The suit charges that Fish and Wildlife biologists were forced by Deputy Interior Secretary Julie MacDonald, a Bush administration appointee, to change a finding that the prairie dog is endangered to one that instead said it does not meet the scientific criteria necessitating federal protection.
The Gunnison's prairie dog is found in the Southwest, including southern Utah. But a combination of disease, extermination efforts and urban growth have conspired to reduce the species' overall population to what biologists consider to be dangerously low levels.
A set of e-mails obtained by the New Mexico-based environmental group Forest Guardians showed the Gunnison's prairie dog apparently headed for listing under the Endangered Species Act last January. But under orders from MacDonald, the decision was reversed.
"The Gunnison's prairie dog was on track to clear the first hurdle for endangered species protection, but with the stroke of Julie MacDonald's pen, was denied the chance at protection," Forest Guardians biologist Nicole Rosmarino said in a statement.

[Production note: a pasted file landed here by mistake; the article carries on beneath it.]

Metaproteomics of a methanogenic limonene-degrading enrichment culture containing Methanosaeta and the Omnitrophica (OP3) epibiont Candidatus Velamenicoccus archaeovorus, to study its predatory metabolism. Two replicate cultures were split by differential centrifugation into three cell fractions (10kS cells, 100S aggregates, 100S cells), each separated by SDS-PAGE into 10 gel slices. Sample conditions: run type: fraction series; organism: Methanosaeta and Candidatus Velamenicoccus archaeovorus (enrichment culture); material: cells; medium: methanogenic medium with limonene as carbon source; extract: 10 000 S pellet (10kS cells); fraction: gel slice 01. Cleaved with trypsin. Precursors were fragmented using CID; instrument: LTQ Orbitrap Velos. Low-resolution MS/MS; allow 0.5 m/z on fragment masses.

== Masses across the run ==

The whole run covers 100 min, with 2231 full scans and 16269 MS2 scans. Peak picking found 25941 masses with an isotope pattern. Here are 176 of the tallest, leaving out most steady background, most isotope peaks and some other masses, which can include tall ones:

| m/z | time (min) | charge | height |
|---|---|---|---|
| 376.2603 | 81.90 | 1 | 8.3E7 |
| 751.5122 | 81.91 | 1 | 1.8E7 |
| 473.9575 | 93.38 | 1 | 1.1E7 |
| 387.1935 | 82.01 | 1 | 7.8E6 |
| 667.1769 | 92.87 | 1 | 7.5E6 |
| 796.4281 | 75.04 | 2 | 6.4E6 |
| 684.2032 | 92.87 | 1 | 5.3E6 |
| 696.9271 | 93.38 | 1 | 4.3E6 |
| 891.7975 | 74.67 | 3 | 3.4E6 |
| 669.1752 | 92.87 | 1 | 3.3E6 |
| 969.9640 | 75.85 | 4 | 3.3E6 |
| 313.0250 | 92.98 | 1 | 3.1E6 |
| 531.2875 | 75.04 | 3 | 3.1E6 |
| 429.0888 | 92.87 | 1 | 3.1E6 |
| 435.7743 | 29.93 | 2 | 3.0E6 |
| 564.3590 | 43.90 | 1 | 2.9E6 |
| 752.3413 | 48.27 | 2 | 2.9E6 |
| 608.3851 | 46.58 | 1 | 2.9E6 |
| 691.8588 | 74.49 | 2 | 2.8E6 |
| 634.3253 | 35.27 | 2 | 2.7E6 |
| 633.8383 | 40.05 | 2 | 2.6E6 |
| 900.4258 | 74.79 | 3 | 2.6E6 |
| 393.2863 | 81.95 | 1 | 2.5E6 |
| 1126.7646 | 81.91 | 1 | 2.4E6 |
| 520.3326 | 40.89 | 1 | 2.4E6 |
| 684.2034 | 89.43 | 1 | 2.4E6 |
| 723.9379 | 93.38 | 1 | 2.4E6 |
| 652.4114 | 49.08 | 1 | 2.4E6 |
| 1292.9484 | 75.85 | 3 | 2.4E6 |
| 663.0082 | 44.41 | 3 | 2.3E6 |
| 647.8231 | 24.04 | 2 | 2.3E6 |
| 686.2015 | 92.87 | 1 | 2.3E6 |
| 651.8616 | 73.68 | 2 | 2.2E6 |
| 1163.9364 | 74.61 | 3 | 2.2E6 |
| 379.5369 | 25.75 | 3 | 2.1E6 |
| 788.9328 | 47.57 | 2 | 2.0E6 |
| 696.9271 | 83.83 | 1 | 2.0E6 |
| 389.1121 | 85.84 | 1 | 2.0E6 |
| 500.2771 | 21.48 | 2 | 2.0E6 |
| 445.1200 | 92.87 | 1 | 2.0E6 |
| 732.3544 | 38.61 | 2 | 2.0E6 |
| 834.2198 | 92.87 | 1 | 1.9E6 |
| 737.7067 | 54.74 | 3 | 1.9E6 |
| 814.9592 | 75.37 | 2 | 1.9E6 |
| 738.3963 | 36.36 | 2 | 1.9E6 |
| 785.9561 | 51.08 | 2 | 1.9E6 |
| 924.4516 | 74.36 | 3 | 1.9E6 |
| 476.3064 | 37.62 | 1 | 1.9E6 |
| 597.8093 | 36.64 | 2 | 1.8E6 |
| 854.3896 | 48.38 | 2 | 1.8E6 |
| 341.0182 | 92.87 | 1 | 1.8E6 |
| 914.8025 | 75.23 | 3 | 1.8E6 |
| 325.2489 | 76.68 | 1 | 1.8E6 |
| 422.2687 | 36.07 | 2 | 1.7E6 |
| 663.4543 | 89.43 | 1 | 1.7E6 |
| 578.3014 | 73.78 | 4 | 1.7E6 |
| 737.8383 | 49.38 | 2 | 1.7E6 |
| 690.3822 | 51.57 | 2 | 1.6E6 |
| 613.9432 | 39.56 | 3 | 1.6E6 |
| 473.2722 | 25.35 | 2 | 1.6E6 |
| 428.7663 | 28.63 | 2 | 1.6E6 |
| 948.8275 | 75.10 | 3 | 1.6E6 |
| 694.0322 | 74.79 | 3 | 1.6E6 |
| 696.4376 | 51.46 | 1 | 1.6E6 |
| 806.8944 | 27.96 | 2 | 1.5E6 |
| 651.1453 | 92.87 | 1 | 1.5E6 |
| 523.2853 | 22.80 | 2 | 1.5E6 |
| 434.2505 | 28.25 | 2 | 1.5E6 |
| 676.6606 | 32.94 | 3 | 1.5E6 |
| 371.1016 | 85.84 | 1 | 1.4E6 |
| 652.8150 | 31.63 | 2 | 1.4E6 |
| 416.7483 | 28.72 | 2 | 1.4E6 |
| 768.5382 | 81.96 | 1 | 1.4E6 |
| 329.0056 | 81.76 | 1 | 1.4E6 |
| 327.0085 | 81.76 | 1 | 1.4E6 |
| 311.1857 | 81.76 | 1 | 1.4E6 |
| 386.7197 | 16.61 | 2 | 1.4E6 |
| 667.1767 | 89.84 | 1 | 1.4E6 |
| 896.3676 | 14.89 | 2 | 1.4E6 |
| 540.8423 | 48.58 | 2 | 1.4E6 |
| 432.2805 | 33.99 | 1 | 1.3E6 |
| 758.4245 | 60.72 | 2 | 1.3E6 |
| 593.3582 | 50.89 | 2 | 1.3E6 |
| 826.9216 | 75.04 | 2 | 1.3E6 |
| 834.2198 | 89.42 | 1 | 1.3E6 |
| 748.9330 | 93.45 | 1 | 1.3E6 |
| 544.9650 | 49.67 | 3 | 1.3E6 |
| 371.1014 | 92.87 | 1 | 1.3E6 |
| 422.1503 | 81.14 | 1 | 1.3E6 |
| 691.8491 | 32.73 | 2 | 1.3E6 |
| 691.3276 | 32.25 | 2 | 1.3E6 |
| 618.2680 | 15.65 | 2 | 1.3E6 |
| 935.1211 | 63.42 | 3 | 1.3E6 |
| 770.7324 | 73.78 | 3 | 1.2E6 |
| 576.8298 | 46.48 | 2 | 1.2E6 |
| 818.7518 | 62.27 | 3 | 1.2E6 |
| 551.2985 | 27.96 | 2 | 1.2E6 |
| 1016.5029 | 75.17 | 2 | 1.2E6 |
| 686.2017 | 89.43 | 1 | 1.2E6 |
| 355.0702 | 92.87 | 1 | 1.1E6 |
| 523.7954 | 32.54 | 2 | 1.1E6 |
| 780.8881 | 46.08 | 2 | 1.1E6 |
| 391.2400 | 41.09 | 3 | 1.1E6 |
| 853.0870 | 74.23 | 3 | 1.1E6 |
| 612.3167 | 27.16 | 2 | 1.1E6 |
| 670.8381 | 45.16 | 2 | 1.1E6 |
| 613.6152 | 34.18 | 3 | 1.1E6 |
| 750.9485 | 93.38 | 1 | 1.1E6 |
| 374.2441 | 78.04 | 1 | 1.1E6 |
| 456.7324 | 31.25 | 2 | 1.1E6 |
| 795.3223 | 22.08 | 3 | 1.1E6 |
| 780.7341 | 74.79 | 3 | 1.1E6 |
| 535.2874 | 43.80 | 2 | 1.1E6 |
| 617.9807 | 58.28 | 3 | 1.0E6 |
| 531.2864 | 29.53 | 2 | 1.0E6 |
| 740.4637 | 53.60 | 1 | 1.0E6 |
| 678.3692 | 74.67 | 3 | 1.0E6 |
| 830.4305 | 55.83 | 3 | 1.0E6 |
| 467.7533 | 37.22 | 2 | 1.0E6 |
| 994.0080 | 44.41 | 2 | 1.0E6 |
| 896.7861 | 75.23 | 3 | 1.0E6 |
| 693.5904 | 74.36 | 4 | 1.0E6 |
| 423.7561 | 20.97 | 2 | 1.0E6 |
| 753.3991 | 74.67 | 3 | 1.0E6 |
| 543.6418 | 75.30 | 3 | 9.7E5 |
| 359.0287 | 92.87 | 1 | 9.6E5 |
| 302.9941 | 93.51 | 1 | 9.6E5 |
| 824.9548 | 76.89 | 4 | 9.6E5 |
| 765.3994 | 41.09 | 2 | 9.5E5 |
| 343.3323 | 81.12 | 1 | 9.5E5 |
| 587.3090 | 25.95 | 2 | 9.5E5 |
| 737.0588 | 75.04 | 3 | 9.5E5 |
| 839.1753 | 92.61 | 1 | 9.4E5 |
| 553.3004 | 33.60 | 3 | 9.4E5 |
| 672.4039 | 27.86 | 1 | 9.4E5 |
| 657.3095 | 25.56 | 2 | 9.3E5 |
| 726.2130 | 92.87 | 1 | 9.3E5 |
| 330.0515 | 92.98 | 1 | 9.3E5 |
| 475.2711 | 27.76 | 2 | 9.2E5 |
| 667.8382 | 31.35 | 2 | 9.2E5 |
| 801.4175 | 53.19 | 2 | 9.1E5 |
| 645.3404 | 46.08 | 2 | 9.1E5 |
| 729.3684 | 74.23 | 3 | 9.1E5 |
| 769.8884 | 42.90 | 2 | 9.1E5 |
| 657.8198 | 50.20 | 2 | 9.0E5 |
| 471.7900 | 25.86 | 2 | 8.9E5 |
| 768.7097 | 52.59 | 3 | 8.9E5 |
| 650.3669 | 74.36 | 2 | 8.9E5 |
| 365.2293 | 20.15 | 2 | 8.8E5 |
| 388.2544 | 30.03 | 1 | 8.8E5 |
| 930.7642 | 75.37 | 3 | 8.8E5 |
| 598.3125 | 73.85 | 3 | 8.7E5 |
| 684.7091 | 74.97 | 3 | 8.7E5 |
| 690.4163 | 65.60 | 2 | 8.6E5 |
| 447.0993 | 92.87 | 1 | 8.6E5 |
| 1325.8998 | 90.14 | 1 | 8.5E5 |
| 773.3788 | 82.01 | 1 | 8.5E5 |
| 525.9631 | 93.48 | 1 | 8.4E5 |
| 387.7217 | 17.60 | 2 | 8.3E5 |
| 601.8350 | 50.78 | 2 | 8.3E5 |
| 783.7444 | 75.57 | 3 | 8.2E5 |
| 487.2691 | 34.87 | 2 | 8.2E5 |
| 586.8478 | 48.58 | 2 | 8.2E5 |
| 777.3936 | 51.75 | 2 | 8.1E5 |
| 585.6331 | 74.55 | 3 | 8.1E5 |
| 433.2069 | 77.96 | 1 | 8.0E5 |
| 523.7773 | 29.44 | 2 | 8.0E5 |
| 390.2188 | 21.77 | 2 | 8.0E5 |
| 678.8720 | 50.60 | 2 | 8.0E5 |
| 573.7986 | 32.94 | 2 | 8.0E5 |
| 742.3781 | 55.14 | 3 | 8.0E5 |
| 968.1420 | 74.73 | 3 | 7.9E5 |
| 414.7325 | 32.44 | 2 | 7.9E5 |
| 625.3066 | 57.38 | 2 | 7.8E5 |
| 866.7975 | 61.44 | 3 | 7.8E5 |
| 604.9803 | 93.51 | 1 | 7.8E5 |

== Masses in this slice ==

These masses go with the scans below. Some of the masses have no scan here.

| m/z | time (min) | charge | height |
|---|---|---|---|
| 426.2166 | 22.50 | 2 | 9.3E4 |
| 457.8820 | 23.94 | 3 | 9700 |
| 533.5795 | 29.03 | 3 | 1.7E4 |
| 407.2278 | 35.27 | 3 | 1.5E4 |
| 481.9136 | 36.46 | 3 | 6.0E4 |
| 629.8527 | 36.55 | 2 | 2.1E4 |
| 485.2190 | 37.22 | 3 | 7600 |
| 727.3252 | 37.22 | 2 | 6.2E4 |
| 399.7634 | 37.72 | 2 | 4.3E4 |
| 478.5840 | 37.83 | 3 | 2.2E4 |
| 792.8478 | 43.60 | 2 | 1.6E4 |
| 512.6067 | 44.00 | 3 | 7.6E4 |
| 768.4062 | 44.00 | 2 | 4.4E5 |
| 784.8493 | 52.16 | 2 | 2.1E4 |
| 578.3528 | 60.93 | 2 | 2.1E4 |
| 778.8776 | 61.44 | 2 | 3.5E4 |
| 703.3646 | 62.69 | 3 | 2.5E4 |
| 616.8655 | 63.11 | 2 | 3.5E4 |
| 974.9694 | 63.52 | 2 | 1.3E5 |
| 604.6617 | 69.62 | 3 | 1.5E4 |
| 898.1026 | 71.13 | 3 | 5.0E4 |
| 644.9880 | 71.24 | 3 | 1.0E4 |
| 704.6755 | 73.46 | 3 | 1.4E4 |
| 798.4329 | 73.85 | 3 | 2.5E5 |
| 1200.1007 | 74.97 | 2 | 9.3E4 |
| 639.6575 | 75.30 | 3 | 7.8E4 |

MacDonald has been under fire since last month, when documents obtained by conservation groups revealed numerous instances in which MacDonald, a civil engineer by profession, disregarded Fish and Wildlife staff recommendations and reversed or altered findings on a variety of species - including the white-tailed prairie dog and the Gunnison sage grouse, which also are found in Utah.
Critics contend that MacDonald's interference in the scientific assessments of species is another example of the Bush administration's penchant for allowing special interests to guide environmental policies.
"Field biologists and good science have been rolled repeatedly by Bush anti-conservation politics from D.C.," said Daniel Patterson, an ecologist with the Tucson-based Public Employees for Environmental Responsibility. "Gunnison's prairie dogs need Endangered Species Act protection now so they can survive. Meddling Julie MacDonald should be removed."